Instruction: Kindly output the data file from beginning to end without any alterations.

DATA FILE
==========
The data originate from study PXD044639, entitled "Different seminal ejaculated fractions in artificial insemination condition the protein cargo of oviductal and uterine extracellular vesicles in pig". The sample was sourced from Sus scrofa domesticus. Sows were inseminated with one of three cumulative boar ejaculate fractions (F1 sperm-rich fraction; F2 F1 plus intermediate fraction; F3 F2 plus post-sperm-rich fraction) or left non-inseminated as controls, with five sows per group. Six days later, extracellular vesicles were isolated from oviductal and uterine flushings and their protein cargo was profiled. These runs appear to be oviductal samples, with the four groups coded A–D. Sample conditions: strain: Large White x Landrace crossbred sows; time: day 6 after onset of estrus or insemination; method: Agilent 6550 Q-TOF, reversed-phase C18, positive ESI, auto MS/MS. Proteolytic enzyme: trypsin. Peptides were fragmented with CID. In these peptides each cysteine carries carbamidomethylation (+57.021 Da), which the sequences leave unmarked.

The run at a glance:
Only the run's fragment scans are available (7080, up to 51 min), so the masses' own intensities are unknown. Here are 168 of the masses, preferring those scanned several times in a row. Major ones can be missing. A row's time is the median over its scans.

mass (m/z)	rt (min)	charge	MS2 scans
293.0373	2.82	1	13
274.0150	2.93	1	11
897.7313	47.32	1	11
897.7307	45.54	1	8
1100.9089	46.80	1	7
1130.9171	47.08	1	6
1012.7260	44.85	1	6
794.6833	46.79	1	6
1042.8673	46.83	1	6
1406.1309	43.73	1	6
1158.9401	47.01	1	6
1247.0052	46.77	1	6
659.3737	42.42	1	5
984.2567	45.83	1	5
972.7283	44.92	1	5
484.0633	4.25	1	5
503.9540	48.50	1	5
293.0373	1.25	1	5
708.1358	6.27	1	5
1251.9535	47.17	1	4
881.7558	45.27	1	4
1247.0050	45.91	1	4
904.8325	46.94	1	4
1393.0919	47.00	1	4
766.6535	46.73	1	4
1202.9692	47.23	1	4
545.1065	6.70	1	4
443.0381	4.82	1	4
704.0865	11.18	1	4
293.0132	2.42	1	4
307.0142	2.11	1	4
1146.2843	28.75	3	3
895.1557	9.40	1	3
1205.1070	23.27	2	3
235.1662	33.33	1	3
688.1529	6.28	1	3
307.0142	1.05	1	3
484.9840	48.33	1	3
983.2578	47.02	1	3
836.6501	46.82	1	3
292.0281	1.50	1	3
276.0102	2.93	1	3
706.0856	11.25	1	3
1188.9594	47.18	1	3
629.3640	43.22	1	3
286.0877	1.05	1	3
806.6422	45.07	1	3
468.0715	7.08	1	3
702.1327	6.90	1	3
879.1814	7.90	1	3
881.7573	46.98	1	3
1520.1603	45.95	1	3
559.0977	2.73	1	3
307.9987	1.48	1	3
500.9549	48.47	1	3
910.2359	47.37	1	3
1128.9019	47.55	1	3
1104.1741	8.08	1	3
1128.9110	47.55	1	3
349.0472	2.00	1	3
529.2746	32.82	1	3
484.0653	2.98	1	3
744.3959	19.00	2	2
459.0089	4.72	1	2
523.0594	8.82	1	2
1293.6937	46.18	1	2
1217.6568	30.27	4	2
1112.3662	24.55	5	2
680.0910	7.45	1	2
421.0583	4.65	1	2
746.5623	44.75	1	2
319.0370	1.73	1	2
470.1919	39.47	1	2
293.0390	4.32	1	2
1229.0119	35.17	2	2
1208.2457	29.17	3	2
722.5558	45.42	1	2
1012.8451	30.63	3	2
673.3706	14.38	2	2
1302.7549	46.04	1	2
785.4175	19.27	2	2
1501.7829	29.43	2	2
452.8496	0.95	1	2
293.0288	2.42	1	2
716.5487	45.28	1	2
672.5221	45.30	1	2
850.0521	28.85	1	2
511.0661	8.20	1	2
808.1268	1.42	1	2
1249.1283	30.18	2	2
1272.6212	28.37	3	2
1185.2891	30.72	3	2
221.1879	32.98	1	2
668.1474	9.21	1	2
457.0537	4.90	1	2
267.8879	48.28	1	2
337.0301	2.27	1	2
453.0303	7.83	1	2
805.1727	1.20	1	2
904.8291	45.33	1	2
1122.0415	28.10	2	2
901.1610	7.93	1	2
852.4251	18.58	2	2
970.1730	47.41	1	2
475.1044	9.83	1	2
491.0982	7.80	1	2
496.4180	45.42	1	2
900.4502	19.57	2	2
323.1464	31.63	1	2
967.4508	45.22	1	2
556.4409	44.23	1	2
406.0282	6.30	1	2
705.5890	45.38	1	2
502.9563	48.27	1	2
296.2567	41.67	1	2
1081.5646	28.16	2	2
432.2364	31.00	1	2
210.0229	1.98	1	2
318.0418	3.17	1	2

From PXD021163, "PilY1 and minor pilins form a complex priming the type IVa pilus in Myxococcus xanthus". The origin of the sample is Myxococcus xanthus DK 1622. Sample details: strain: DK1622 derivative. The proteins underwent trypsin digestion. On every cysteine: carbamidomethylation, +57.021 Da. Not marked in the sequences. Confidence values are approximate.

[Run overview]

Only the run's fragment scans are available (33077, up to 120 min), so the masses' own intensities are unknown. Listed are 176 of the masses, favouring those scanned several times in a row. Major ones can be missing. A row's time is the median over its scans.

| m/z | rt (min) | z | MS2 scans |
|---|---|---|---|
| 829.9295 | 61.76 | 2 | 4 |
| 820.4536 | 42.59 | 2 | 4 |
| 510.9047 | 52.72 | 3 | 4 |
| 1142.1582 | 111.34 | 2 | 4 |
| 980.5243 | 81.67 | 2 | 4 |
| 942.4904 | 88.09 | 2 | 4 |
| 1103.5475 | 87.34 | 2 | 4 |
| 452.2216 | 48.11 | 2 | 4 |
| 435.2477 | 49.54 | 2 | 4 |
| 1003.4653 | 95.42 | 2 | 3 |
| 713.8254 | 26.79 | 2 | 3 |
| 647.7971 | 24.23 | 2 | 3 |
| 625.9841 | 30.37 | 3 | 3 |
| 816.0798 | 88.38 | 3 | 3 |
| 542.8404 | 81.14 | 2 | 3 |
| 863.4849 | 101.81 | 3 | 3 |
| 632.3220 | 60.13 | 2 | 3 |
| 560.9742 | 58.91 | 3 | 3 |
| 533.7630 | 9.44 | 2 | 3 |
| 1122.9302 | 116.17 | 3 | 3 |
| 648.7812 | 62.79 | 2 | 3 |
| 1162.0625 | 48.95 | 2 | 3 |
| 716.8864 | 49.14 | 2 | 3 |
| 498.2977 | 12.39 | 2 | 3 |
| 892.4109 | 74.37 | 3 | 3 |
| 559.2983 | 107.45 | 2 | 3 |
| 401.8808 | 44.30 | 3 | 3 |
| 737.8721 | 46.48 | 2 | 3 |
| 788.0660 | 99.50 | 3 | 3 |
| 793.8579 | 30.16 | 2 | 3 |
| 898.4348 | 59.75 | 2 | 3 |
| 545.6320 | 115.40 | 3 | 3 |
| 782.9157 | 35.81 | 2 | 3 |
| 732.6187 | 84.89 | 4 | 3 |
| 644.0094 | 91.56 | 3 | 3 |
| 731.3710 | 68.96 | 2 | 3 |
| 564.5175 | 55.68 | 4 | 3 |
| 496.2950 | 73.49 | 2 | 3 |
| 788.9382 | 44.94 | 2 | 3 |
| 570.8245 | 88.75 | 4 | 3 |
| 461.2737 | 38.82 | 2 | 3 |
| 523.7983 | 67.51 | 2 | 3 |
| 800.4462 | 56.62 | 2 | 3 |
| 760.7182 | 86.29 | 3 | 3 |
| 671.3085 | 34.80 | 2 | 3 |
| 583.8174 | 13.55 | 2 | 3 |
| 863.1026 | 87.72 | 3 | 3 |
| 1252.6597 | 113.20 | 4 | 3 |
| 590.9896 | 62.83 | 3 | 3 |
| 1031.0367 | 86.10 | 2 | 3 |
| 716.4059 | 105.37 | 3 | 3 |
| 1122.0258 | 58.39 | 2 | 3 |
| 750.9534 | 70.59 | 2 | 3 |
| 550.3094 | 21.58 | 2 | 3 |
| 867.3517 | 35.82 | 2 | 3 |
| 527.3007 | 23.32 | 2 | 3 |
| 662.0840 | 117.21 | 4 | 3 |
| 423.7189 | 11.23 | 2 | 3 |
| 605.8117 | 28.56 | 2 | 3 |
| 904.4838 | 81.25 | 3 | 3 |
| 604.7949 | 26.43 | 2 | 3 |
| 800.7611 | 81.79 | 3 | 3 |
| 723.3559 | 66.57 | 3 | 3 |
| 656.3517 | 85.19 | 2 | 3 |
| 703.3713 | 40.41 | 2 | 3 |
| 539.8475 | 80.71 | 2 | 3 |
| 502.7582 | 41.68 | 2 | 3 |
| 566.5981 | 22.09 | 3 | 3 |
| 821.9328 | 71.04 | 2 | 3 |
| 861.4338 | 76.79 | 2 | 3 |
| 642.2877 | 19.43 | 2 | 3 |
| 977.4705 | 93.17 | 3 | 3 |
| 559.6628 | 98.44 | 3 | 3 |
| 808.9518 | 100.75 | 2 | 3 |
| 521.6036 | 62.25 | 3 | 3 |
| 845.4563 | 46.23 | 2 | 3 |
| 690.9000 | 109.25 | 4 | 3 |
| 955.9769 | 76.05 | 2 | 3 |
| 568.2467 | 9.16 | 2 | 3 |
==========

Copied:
The data originate from study PXD044639, entitled "Different seminal ejaculated fractions in artificial insemination condition the protein cargo of oviductal and uterine extracellular vesicles in pig". The sample was sourced from Sus scrofa domesticus. Sows were inseminated with one of three cumulative boar ejaculate fractions (F1 sperm-rich fraction; F2 F1 plus intermediate fraction; F3 F2 plus post-sperm-rich fraction) or left non-inseminated as controls, with five sows per group. Six days later, extracellular vesicles were isolated from oviductal and uterine flushings and their protein cargo was profiled. These runs appear to be oviductal samples, with the four groups coded A–D. Sample conditions: strain: Large White x Landrace crossbred sows; time: day 6 after onset of estrus or insemination; method: Agilent 6550 Q-TOF, reversed-phase C18, positive ESI, auto MS/MS. Proteolytic enzyme: trypsin. Peptides were fragmented with CID. In these peptides each cysteine carries carbamidomethylation (+57.021 Da), which the sequences leave unmarked.

The run at a glance:
Only the run's fragment scans are available (7080, up to 51 min), so the masses' own intensities are unknown. Here are 168 of the masses, preferring those scanned several times in a row. Major ones can be missing. A row's time is the median over its scans.

mass (m/z)	rt (min)	charge	MS2 scans
293.0373	2.82	1	13
274.0150	2.93	1	11
897.7313	47.32	1	11
897.7307	45.54	1	8
1100.9089	46.80	1	7
1130.9171	47.08	1	6
1012.7260	44.85	1	6
794.6833	46.79	1	6
1042.8673	46.83	1	6
1406.1309	43.73	1	6
1158.9401	47.01	1	6
1247.0052	46.77	1	6
659.3737	42.42	1	5
984.2567	45.83	1	5
972.7283	44.92	1	5
484.0633	4.25	1	5
503.9540	48.50	1	5
293.0373	1.25	1	5
708.1358	6.27	1	5
1251.9535	47.17	1	4
881.7558	45.27	1	4
1247.0050	45.91	1	4
904.8325	46.94	1	4
1393.0919	47.00	1	4
766.6535	46.73	1	4
1202.9692	47.23	1	4
545.1065	6.70	1	4
443.0381	4.82	1	4
704.0865	11.18	1	4
293.0132	2.42	1	4
307.0142	2.11	1	4
1146.2843	28.75	3	3
895.1557	9.40	1	3
1205.1070	23.27	2	3
235.1662	33.33	1	3
688.1529	6.28	1	3
307.0142	1.05	1	3
484.9840	48.33	1	3
983.2578	47.02	1	3
836.6501	46.82	1	3
292.0281	1.50	1	3
276.0102	2.93	1	3
706.0856	11.25	1	3
1188.9594	47.18	1	3
629.3640	43.22	1	3
286.0877	1.05	1	3
806.6422	45.07	1	3
468.0715	7.08	1	3
702.1327	6.90	1	3
879.1814	7.90	1	3
881.7573	46.98	1	3
1520.1603	45.95	1	3
559.0977	2.73	1	3
307.9987	1.48	1	3
500.9549	48.47	1	3
910.2359	47.37	1	3
1128.9019	47.55	1	3
1104.1741	8.08	1	3
1128.9110	47.55	1	3
349.0472	2.00	1	3
529.2746	32.82	1	3
484.0653	2.98	1	3
744.3959	19.00	2	2
459.0089	4.72	1	2
523.0594	8.82	1	2
1293.6937	46.18	1	2
1217.6568	30.27	4	2
1112.3662	24.55	5	2
680.0910	7.45	1	2
421.0583	4.65	1	2
746.5623	44.75	1	2
319.0370	1.73	1	2
470.1919	39.47	1	2
293.0390	4.32	1	2
1229.0119	35.17	2	2
1208.2457	29.17	3	2
722.5558	45.42	1	2
1012.8451	30.63	3	2
673.3706	14.38	2	2
1302.7549	46.04	1	2
785.4175	19.27	2	2
1501.7829	29.43	2	2
452.8496	0.95	1	2
293.0288	2.42	1	2
716.5487	45.28	1	2
672.5221	45.30	1	2
850.0521	28.85	1	2
511.0661	8.20	1	2
808.1268	1.42	1	2
1249.1283	30.18	2	2
1272.6212	28.37	3	2
1185.2891	30.72	3	2
221.1879	32.98	1	2
668.1474	9.21	1	2
457.0537	4.90	1	2
267.8879	48.28	1	2
337.0301	2.27	1	2
453.0303	7.83	1	2
805.1727	1.20	1	2
904.8291	45.33	1	2
1122.0415	28.10	2	2
901.1610	7.93	1	2
852.4251	18.58	2	2
970.1730	47.41	1	2
475.1044	9.83	1	2
491.0982	7.80	1	2
496.4180	45.42	1	2
900.4502	19.57	2	2
323.1464	31.63	1	2
967.4508	45.22	1	2
556.4409	44.23	1	2
406.0282	6.30	1	2
705.5890	45.38	1	2
502.9563	48.27	1	2
296.2567	41.67	1	2
1081.5646	28.16	2	2
432.2364	31.00	1	2
210.0229	1.98	1	2
318.0418	3.17	1	2

From PXD021163, "PilY1 and minor pilins form a complex priming the type IVa pilus in Myxococcus xanthus". The origin of the sample is Myxococcus xanthus DK 1622. Sample details: strain: DK1622 derivative. The proteins underwent trypsin digestion. On every cysteine: carbamidomethylation, +57.021 Da. Not marked in the sequences. Confidence values are approximate.

[Run overview]

Only the run's fragment scans are available (33077, up to 120 min), so the masses' own intensities are unknown. Listed are 176 of the masses, favouring those scanned several times in a row. Major ones can be missing. A row's time is the median over its scans.

| m/z | rt (min) | z | MS2 scans |
|---|---|---|---|
| 829.9295 | 61.76 | 2 | 4 |
| 820.4536 | 42.59 | 2 | 4 |
| 510.9047 | 52.72 | 3 | 4 |
| 1142.1582 | 111.34 | 2 | 4 |
| 980.5243 | 81.67 | 2 | 4 |
| 942.4904 | 88.09 | 2 | 4 |
| 1103.5475 | 87.34 | 2 | 4 |
| 452.2216 | 48.11 | 2 | 4 |
| 435.2477 | 49.54 | 2 | 4 |
| 1003.4653 | 95.42 | 2 | 3 |
| 713.8254 | 26.79 | 2 | 3 |
| 647.7971 | 24.23 | 2 | 3 |
| 625.9841 | 30.37 | 3 | 3 |
| 816.0798 | 88.38 | 3 | 3 |
| 542.8404 | 81.14 | 2 | 3 |
| 863.4849 | 101.81 | 3 | 3 |
| 632.3220 | 60.13 | 2 | 3 |
| 560.9742 | 58.91 | 3 | 3 |
| 533.7630 | 9.44 | 2 | 3 |
| 1122.9302 | 116.17 | 3 | 3 |
| 648.7812 | 62.79 | 2 | 3 |
| 1162.0625 | 48.95 | 2 | 3 |
| 716.8864 | 49.14 | 2 | 3 |
| 498.2977 | 12.39 | 2 | 3 |
| 892.4109 | 74.37 | 3 | 3 |
| 559.2983 | 107.45 | 2 | 3 |
| 401.8808 | 44.30 | 3 | 3 |
| 737.8721 | 46.48 | 2 | 3 |
| 788.0660 | 99.50 | 3 | 3 |
| 793.8579 | 30.16 | 2 | 3 |
| 898.4348 | 59.75 | 2 | 3 |
| 545.6320 | 115.40 | 3 | 3 |
| 782.9157 | 35.81 | 2 | 3 |
| 732.6187 | 84.89 | 4 | 3 |
| 644.0094 | 91.56 | 3 | 3 |
| 731.3710 | 68.96 | 2 | 3 |
| 564.5175 | 55.68 | 4 | 3 |
| 496.2950 | 73.49 | 2 | 3 |
| 788.9382 | 44.94 | 2 | 3 |
| 570.8245 | 88.75 | 4 | 3 |
| 461.2737 | 38.82 | 2 | 3 |
| 523.7983 | 67.51 | 2 | 3 |
| 800.4462 | 56.62 | 2 | 3 |
| 760.7182 | 86.29 | 3 | 3 |
| 671.3085 | 34.80 | 2 | 3 |
| 583.8174 | 13.55 | 2 | 3 |
| 863.1026 | 87.72 | 3 | 3 |
| 1252.6597 | 113.20 | 4 | 3 |
| 590.9896 | 62.83 | 3 | 3 |
| 1031.0367 | 86.10 | 2 | 3 |
| 716.4059 | 105.37 | 3 | 3 |
| 1122.0258 | 58.39 | 2 | 3 |
| 750.9534 | 70.59 | 2 | 3 |
| 550.3094 | 21.58 | 2 | 3 |
| 867.3517 | 35.82 | 2 | 3 |
| 527.3007 | 23.32 | 2 | 3 |
| 662.0840 | 117.21 | 4 | 3 |
| 423.7189 | 11.23 | 2 | 3 |
| 605.8117 | 28.56 | 2 | 3 |
| 904.4838 | 81.25 | 3 | 3 |
| 604.7949 | 26.43 | 2 | 3 |
| 800.7611 | 81.79 | 3 | 3 |
| 723.3559 | 66.57 | 3 | 3 |
| 656.3517 | 85.19 | 2 | 3 |
| 703.3713 | 40.41 | 2 | 3 |
| 539.8475 | 80.71 | 2 | 3 |
| 502.7582 | 41.68 | 2 | 3 |
| 566.5981 | 22.09 | 3 | 3 |
| 821.9328 | 71.04 | 2 | 3 |
| 861.4338 | 76.79 | 2 | 3 |
| 642.2877 | 19.43 | 2 | 3 |
| 977.4705 | 93.17 | 3 | 3 |
| 559.6628 | 98.44 | 3 | 3 |
| 808.9518 | 100.75 | 2 | 3 |
| 521.6036 | 62.25 | 3 | 3 |
| 845.4563 | 46.23 | 2 | 3 |
| 690.9000 | 109.25 | 4 | 3 |
| 955.9769 | 76.05 | 2 | 3 |
| 568.2467 | 9.16 | 2 | 3 |